I guess there is hardly anyone in New Zealand who has not heard some part of the debate about the future of Christchurch Cathedral, and probably most of them have an opinion. It’s good that all of Christchurch regards the building well, but it’s clearly been a double-edged sword for decision-makers. Most churches just have to serve the needs of the people who worship there, and the rest of the population are happy to ignore them, scoff at them, leave them alone or otherwise treat them as they choose.
And I guess that the people of Christchurch too, have generally been happy to ignore the spiritual function of their landmark while it got on with adding to the church of God. But it was visible, and indicative of history, and when its owners had to decide what they should do, the people had an opinion. Or several.
There’s a difficulty in maintaining a place of living worship and a landmark under the same roof. I imagine the Anglican Church really wanted, most of all, to get the worship centre re-organised. And they have announced their plans.
They are imaginative plans. They include the “deconstruction” — great word! — of the damaged cathedral alongside the construction of a $5 million temporary cardboard replacement. They are calling this the Transitional Cathedral. With seating for 700 people it will also provide a venue for civic events, something Christchurch has lacked since the earthquake. A spokesman said it should attract national and international interest.
It’s not hard to see why. A cardboard cathedral. Are they really serious?
They are. The cardboard manufacturer said: “The cathedral will be structurally sound, without a doubt. It’s sustainable, it’s affordable and it’s a good example of what can be done in post-disaster environments.” A spokesman called it a symbol of hope for the future of the city.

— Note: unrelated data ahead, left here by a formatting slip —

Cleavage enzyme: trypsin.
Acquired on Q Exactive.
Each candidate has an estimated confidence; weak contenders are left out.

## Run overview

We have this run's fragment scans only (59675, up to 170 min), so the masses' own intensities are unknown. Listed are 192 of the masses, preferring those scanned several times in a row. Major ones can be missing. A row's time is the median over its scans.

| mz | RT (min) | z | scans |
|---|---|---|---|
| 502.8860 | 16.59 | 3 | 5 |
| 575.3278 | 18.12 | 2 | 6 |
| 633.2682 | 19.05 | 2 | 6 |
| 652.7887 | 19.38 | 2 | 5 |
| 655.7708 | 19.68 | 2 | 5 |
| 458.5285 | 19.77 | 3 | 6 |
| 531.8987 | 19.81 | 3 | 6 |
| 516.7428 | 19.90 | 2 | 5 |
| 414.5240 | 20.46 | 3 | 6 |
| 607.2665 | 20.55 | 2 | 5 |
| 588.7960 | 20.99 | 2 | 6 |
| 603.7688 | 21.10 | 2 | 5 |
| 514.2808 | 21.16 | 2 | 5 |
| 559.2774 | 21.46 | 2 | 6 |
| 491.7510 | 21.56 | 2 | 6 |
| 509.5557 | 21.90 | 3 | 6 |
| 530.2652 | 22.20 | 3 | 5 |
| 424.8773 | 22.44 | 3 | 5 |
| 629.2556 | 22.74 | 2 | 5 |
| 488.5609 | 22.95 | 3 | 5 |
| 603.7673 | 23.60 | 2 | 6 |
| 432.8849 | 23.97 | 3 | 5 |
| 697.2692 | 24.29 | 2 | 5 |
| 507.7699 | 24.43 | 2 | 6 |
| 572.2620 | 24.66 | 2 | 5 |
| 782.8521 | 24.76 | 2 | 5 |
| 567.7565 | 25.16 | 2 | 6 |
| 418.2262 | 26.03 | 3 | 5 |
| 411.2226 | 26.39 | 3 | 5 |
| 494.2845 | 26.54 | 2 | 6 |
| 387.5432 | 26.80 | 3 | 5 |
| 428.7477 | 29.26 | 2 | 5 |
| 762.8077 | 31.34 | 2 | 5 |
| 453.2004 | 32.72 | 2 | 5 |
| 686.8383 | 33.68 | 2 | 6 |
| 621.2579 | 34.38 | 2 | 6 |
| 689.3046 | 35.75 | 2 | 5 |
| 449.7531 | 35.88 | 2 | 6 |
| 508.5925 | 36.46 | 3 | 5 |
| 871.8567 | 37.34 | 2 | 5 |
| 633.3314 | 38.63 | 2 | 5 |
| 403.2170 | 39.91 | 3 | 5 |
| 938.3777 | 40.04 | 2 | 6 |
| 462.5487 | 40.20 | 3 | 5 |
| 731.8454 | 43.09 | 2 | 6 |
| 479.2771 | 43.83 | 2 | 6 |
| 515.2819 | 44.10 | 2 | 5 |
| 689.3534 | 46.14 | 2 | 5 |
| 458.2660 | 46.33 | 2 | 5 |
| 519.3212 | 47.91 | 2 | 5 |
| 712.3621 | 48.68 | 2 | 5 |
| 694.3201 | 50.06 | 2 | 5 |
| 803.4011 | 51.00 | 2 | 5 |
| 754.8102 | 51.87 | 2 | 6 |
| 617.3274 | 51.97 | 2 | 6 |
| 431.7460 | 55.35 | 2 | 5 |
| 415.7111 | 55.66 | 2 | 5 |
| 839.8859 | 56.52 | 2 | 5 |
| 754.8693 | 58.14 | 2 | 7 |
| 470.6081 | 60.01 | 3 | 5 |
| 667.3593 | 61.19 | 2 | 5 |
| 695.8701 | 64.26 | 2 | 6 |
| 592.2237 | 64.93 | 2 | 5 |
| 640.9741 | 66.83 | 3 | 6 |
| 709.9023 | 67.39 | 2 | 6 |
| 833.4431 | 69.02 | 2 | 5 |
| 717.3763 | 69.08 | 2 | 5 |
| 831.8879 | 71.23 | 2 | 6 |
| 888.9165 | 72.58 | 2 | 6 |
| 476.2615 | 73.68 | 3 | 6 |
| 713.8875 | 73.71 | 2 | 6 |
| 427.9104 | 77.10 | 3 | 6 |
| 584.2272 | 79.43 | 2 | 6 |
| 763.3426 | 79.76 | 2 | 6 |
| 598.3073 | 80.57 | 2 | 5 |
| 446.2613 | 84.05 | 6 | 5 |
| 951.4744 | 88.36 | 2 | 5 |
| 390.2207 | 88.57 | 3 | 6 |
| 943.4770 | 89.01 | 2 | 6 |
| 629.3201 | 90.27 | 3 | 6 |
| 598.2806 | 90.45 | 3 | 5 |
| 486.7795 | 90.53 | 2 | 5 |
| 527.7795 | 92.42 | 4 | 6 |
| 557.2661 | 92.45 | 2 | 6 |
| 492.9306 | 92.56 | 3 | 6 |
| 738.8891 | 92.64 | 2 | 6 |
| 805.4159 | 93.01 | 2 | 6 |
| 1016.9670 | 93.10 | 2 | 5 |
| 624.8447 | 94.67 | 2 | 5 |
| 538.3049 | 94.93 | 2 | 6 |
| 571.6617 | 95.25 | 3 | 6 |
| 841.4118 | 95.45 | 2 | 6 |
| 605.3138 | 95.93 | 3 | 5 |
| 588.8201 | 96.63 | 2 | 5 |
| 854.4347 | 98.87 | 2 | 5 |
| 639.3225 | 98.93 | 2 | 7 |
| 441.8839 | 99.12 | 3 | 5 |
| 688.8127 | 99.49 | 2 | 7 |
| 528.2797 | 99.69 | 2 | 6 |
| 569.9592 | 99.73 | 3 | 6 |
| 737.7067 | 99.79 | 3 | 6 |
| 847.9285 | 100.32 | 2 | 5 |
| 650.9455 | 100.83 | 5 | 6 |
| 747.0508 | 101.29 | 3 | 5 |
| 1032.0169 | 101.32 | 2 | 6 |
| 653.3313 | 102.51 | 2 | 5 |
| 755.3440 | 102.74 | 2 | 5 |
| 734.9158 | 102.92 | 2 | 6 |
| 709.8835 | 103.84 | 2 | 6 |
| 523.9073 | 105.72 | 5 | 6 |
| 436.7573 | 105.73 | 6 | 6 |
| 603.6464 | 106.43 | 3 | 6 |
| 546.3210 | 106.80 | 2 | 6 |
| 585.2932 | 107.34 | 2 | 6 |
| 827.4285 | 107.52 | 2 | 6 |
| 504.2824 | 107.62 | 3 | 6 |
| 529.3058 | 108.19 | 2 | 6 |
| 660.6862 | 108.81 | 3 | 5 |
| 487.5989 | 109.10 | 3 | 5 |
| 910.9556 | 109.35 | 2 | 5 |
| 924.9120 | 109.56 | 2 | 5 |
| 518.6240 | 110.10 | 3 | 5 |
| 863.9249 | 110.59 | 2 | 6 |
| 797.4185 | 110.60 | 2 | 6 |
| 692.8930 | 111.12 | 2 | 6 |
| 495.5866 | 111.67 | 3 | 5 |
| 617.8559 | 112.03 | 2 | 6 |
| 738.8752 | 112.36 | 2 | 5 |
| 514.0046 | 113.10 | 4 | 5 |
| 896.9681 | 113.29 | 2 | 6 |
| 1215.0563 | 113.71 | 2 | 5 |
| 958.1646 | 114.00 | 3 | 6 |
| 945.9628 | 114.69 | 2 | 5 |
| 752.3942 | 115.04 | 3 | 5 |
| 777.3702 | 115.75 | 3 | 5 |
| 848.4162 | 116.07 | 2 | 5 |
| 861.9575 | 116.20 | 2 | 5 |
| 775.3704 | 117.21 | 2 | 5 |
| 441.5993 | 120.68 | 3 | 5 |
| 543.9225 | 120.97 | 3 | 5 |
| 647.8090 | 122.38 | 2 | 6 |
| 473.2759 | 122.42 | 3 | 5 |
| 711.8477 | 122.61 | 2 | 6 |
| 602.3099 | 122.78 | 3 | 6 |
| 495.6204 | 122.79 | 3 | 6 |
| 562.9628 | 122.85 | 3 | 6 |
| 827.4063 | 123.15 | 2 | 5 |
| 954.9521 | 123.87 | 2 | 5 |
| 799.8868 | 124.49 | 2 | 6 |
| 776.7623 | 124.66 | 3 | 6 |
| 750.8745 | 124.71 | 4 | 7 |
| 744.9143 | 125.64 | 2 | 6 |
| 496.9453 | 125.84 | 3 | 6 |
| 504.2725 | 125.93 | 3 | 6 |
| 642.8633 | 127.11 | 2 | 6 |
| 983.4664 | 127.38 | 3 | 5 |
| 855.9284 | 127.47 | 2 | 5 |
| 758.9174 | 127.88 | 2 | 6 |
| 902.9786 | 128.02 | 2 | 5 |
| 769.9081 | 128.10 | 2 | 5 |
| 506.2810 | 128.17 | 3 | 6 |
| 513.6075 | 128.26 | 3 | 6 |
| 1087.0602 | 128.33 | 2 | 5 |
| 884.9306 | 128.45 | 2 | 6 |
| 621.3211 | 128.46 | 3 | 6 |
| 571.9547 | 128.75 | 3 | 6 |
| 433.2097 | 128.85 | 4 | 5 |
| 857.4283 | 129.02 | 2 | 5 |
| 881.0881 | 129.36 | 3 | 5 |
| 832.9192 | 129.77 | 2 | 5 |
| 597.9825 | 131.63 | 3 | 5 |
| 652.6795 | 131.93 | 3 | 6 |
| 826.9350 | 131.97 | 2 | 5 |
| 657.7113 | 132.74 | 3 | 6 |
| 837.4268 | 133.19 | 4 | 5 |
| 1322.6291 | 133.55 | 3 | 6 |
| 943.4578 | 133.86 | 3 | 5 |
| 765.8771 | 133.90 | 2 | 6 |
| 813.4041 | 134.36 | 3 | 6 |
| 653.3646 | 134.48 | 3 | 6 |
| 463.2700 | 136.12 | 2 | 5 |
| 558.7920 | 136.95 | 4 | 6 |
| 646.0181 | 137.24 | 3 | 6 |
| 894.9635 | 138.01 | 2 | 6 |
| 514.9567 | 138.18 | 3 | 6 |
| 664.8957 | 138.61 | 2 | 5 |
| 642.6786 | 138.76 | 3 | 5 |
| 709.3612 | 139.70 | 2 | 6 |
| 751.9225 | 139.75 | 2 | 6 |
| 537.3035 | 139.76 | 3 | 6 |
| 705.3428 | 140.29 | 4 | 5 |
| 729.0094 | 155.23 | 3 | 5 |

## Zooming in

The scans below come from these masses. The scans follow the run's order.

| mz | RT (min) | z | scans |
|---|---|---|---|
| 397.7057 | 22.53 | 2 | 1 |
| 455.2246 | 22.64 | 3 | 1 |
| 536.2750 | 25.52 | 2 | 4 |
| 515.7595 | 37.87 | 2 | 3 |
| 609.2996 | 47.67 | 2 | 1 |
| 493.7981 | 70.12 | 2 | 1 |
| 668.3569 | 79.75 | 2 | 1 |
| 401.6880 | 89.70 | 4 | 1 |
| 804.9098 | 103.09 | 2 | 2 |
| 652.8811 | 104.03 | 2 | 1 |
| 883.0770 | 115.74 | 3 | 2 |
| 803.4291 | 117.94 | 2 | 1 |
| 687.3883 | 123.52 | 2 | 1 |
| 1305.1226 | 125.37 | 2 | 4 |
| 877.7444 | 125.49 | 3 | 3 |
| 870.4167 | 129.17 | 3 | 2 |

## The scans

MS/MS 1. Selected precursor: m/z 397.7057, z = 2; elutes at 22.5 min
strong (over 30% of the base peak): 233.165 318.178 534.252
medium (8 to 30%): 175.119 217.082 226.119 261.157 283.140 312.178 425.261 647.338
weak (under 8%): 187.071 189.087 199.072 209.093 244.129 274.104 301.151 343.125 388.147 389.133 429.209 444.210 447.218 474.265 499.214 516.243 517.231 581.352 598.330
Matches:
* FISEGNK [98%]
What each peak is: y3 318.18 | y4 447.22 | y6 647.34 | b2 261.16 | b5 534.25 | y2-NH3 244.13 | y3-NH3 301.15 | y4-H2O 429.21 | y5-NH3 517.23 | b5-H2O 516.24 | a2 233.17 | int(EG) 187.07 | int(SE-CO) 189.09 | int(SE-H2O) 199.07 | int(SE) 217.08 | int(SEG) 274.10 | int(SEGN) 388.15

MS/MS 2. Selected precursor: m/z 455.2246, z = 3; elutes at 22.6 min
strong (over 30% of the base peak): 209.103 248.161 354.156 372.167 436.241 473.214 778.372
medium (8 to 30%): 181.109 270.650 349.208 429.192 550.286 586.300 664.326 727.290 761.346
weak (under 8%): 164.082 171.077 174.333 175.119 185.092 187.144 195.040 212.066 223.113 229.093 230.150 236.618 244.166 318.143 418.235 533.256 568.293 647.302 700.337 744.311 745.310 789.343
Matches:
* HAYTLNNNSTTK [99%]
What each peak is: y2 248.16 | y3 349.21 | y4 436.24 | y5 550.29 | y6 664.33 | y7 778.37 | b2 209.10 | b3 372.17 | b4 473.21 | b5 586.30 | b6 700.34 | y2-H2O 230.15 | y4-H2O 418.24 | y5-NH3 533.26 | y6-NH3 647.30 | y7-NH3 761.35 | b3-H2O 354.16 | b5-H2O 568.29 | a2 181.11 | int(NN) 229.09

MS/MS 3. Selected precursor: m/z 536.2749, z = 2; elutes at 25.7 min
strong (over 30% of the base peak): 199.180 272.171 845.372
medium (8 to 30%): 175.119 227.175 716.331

It will certainly be a symbol of hope. All church buildings are that. Some of them are structures to be proud of and some of them are downright architectural eyesores, but they are all symbols of hope. And this is because their aesthetic function has nothing to do with the real function of the church.
That function is to be a place for people to declare their faith in a risen Jesus and a hope that there really is to be an era of justice and righteousness. Every Christmas we read the words of the shepherds who announced the birth of the baby in Bethlehem: “Peace on earth.” Often we add the words of the prophet, 700 years earlier: “To us a son is given, and of the increase of his government and peace there will be no end.”
Fine words. But it must be apparent to the meanest intelligence that they have not yet been fulfilled. The promises are not finished.
Some months ago a friend of mine asked me, quite out of the blue, “Do you believe in the second coming?” And the answer is, “I absolutely believe in the second coming.” When Jesus returns to this earth, those prophecies will be completed, and the promises of Christmas will be fulfilled, and the suffering of the world will be put to rights.
That’s why the church building — any church building — is a sign of hope. The new cardboard building in Christchurch will face the CTV building site, where 115 people died, and a spokesman said, “It’s sort of poignant looking around at the CTV site opposite in particular. We’ve all suffered a great deal.”
He speaks for the world. We have, all, suffered a great deal. And the church at its best faces that, and it proclaims that the present situation is not all, that it is not over, that Jesus is to be relied upon to finish the job he began at Bethlehem and continued at Calvary, and in the meantime the church can help. We may know that the church everywhere is a transitional church. It is not finished, and it is not static. It is going somewhere, in the care of a saviour who has loved it, and died for it, and has not finished with it, and is going to come again and finish the job he has begun. That’s why the church is a sign of hope to its city — every city, whatever its suffering. “The zeal of the Lord almighty will accomplish this,” and the church will tell of it, whether it’s in an icon of the old order or in the cardboard of the new.
Photo by Adam Selwood. CCL, some rights reserved.